This morning we toast one of my favorite red wines in the world, great Pinot Noir from wineries in California and Oregon. Though both states grow clones of the finicky variety, there are noticeable differences in the wines coming from regions through Willamette Valley in Oregon, and those grown in parts of California like Anderson Valley, Sonoma Coast, Russian River and more. In honor of the day we toasted some of the best on KXAS/NBC DFW this morning. A link to the segment is here. A bit more about some of the wines below. Cheers!
Though there are general similarities between the Pinot Noir wines of Oregon and California, there are some key differences (kind of like the differences you may find in Pinot Noir from Burgundy vs. Loire.) And then the differences you will find within each state, as wines from the Dundee Hills are different than those from Chehalem and Yamhill-Carlton, or those from Anderson Valley, California and those from Santa Barbara. Coastal breezes from the Oregon Coast, or San Francisco Bay, or winds sweeping off of the Russian River affect the way a fruit ripens, and the acidity and freshness of the grape, as does the elevation of the vineyard, the sunshine a vineyard received during the day, the slope of the land, etc. This is the overall terroir for each region, and each vineyard within the region, that makes each wine so unique, special and delicious.
Just last week I posted on some Noteworthy Northwest Pinot for D Magazine/SideDish, linked here, including the wines of Domaine Drouhin, Siduri, Adelsheim, EIEIO, Stoller and Gran Moraine, to name a few. I am thrilled that Gran Moraine has also recently added a dry Rose to their portfolio of wines from their Yamhill-Carlton vineyard, layered with white peach, nectarine and berry. ($28)
From Sokol Blosser, the winery perhaps best known for their Evolution White Blend, and now sister Evolution Red approachable, everyday Pinot Noir, comes a mineral intense, dense Pinot Noir that drinks like a Cab. Hearty, rich and delicious. ($38) If you like a super fruity Rose, Sokol Blosser also crafts a super fresh and juicy Rose with lots of red berry, watermelon and tangerine. ($22)
From one of the most notable father’s of the region, Eyrie Vineyards where founder, David Lett, began producing earthy, forest floor and red berry filled Pinot Noir over 50 years ago. Perhaps one of the best representations of classic Oregon Pinot Noir, Eyrie Willamette Valley Pinot Noir is filled with red berry, cherry, earthy mushroom and spice. ($37.50)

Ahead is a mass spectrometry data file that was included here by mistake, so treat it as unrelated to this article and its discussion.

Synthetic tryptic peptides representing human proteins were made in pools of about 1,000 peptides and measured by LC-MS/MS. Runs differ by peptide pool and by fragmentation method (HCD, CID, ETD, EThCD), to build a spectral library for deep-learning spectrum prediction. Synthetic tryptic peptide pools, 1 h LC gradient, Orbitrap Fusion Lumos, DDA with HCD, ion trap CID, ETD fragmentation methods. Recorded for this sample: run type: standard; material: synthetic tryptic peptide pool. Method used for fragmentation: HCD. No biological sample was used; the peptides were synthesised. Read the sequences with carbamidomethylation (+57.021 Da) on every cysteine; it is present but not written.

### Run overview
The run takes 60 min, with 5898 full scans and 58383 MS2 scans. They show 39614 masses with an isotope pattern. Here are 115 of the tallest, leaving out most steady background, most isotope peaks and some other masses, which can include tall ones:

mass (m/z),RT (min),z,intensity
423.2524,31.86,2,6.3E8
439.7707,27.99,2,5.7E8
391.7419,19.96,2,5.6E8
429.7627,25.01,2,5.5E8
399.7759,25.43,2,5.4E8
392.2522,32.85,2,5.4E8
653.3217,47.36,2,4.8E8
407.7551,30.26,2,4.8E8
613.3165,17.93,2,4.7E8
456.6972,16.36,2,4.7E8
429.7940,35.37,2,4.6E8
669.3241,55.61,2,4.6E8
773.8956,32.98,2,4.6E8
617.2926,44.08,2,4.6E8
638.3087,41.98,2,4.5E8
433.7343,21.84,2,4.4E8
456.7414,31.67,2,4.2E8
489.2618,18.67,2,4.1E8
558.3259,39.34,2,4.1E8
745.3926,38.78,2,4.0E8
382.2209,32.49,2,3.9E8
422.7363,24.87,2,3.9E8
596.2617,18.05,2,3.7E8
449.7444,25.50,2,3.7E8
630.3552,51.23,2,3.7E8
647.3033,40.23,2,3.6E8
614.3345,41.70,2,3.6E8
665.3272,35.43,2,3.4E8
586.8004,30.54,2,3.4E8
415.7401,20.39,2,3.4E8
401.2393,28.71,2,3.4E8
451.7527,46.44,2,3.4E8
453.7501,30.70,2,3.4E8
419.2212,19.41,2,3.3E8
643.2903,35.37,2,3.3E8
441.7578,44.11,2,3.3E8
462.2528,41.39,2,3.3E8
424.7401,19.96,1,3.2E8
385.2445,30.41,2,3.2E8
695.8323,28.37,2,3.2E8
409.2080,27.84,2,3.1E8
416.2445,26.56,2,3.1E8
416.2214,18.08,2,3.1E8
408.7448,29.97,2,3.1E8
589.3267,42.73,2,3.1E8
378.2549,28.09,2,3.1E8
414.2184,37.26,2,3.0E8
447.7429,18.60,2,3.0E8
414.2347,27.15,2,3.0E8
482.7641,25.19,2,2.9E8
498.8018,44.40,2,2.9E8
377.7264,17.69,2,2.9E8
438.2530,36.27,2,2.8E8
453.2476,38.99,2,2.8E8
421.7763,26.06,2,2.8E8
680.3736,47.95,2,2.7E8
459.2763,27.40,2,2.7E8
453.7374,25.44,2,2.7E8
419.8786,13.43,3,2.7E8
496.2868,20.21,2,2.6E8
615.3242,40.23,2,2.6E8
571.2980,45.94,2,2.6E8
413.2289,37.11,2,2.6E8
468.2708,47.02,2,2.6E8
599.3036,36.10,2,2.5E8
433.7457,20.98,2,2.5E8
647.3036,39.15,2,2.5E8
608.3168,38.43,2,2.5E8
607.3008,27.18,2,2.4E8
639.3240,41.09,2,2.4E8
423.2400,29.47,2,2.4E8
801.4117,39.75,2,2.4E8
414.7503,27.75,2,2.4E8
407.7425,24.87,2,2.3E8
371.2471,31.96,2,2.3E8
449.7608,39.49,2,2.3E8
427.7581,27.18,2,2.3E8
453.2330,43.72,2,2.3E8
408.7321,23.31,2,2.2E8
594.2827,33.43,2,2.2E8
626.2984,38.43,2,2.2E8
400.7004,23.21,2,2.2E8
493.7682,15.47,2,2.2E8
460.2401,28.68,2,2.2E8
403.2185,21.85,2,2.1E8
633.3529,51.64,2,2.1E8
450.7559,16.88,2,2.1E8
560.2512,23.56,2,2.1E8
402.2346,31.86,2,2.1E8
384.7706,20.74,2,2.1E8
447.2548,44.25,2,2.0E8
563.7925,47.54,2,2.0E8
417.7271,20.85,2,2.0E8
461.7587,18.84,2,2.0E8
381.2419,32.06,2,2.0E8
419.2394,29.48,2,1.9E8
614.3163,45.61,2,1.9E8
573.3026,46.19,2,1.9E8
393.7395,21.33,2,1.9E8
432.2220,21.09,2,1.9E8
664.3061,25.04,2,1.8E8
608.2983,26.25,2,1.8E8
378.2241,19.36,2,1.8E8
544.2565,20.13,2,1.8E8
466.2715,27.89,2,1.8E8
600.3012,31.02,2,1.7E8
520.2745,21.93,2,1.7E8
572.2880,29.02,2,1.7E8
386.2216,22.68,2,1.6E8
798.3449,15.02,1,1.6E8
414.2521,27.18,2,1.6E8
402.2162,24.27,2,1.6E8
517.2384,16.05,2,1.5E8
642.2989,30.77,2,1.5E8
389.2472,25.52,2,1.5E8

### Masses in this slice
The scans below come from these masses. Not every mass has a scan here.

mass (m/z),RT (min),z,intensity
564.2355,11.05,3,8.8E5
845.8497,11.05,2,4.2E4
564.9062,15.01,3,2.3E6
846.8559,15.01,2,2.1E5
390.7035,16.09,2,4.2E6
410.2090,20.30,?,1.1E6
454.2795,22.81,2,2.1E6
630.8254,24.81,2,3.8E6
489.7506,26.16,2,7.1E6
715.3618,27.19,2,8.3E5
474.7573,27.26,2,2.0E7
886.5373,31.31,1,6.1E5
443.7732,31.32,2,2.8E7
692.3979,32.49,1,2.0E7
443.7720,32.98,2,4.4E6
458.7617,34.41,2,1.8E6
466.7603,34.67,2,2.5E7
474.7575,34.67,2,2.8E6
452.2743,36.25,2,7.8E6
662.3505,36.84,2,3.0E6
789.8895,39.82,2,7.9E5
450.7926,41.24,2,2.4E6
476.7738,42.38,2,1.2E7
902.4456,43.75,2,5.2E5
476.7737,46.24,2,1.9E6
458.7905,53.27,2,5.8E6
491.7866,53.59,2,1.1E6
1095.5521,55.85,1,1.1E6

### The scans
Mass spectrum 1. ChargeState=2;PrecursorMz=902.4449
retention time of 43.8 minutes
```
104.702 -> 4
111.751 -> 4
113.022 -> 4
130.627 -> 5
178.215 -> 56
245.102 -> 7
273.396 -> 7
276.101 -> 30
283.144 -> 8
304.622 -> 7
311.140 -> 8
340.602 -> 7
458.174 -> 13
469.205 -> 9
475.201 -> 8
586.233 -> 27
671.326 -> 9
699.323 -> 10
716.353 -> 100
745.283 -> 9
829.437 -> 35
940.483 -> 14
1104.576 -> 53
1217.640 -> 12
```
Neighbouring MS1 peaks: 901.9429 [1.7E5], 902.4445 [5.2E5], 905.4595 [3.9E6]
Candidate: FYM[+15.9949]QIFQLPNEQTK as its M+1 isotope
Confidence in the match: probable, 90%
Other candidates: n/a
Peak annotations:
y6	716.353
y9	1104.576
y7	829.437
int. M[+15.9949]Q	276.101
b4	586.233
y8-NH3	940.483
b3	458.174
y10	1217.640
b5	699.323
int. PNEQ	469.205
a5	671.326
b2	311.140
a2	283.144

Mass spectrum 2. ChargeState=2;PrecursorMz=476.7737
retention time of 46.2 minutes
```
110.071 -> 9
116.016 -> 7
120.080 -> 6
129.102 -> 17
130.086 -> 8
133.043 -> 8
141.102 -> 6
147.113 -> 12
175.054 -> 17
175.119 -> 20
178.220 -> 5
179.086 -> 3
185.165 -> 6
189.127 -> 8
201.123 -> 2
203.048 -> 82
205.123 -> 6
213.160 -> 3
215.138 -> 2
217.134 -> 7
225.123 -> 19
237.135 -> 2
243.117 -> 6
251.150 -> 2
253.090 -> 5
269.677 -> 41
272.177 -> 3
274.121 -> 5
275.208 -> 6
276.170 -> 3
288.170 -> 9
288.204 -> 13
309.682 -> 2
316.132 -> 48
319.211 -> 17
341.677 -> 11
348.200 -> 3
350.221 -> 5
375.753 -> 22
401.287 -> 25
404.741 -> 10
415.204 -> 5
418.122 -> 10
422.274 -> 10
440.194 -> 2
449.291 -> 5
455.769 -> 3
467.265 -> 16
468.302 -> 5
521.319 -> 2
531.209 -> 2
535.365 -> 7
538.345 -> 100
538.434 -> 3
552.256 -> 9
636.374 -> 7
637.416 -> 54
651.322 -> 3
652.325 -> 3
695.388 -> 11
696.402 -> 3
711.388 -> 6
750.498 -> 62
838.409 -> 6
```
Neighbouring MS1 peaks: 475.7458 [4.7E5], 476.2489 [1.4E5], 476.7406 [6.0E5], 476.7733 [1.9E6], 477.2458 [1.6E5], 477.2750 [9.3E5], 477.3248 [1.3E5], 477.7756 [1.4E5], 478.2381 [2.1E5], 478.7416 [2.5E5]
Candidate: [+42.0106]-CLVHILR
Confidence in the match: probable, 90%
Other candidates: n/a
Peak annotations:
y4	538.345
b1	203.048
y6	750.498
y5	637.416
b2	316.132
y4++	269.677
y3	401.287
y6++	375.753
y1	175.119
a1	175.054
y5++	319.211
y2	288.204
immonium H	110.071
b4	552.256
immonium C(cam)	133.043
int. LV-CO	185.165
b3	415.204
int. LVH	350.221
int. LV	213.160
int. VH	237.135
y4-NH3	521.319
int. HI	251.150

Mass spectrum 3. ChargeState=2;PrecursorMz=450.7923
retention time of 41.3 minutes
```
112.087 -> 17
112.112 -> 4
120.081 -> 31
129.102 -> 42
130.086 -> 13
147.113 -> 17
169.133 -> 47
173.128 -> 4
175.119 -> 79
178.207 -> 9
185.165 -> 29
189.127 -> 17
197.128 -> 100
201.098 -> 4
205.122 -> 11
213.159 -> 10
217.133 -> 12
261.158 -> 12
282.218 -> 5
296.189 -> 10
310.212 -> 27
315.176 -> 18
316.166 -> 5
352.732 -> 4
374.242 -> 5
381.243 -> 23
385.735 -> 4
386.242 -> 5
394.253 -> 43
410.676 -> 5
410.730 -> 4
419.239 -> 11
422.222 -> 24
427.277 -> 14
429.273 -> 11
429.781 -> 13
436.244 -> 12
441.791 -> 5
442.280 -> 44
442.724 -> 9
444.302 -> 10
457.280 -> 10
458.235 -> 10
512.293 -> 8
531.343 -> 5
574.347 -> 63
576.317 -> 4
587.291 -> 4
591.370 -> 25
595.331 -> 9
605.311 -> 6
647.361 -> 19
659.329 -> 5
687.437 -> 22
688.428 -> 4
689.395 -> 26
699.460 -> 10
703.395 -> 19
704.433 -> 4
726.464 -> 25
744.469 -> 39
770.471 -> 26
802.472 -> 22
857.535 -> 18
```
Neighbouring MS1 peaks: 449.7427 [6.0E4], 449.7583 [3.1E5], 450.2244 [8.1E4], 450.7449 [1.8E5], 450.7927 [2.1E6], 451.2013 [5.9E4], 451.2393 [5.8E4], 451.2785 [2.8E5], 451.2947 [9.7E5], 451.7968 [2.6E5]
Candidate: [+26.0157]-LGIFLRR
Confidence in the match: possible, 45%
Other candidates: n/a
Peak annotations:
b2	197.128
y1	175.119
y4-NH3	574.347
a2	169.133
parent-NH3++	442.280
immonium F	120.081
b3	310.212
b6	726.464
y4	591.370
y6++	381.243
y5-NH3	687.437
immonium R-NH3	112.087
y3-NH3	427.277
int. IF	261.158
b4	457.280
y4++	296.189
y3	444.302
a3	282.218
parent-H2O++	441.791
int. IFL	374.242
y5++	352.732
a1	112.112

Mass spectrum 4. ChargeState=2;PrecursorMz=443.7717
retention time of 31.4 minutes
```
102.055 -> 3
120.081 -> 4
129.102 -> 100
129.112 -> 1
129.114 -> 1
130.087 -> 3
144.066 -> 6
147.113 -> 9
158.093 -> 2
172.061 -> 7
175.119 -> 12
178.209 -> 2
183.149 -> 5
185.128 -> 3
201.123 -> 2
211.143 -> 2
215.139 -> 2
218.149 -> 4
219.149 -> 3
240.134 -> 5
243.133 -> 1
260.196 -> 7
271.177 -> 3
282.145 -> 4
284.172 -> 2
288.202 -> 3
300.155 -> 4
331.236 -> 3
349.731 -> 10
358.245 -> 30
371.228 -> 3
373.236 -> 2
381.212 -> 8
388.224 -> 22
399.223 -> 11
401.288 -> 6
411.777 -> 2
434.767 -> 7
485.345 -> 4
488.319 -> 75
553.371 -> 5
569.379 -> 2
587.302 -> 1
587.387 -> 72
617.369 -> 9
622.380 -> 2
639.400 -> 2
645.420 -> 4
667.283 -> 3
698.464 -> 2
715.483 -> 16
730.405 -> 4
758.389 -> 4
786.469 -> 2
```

From California, one of my favorite wineries in Sonoma is Ram’s Gate. The Howard Backen designed estate in Carneros is one of the most beautiful in wine country, add in their elegant, refined single vineyard wines and I am a hooked. Ram’s Gate was our partner a few years ago for our Dallas Uncorked anniversary event, and the wines continue to prove to be special, and delicious. From Russian River, Bush Crispo Vineyard layers blackberry, blueberry and cola with spice and truffle. ($70)
From Domaine Carneros, best known for their stunning traditional method sparkling wine, a sustainably farmed Pinot Noir celebrating their long history of growing complex, balanced, elegant fruit in their Famous Gate Pinot Noir. A blend of several clones from their Carneros estate to craft a harmonious, beautiful wine. ($80)
Anderson Valley, in Northern Mendocino County, is rustic and rugged, crafting dense, robust, layered wines with incredible character. I love the wines from Anderson Valley, like those of Goldeneye, FEL, Wind Racer, MacRostie and Maggy Hawk. Maggy Hawk Rose tames that hearty, robust character for a wine with ruby red grapefruit, tangerine and watermelon.
From Siduri, and our friends, Texans Adam and Dianna Novy Lee, Santa Rita Hills Pinot Noir from vineyards in Santa Barbara County with heavy influence from the Pacific creating concentrated fruit with small berries, for a bold, hearty wine. ($35) Their Russian River Pinot Noir ($35) with warm days, and cool nights, creates a luscious wine with red fruit and sweet baking spice notes.
Also in Santa Barbara County, in Santa Maria Valley, Presqu’ile has become one of my go to wines for both their stellar Pinot Noir as well as their fresh, vibrant white wines, like their barrel aged Sauvignon Blanc. With diversity as the focus, the 200 acre estate is planted in dozens of individual blocks to highlight the diversity of the vineyard and micoclimates within the property. The resulting Estate Pinot Noir is layered with wild rose, baking spice, red cherry and dried fig. ($60)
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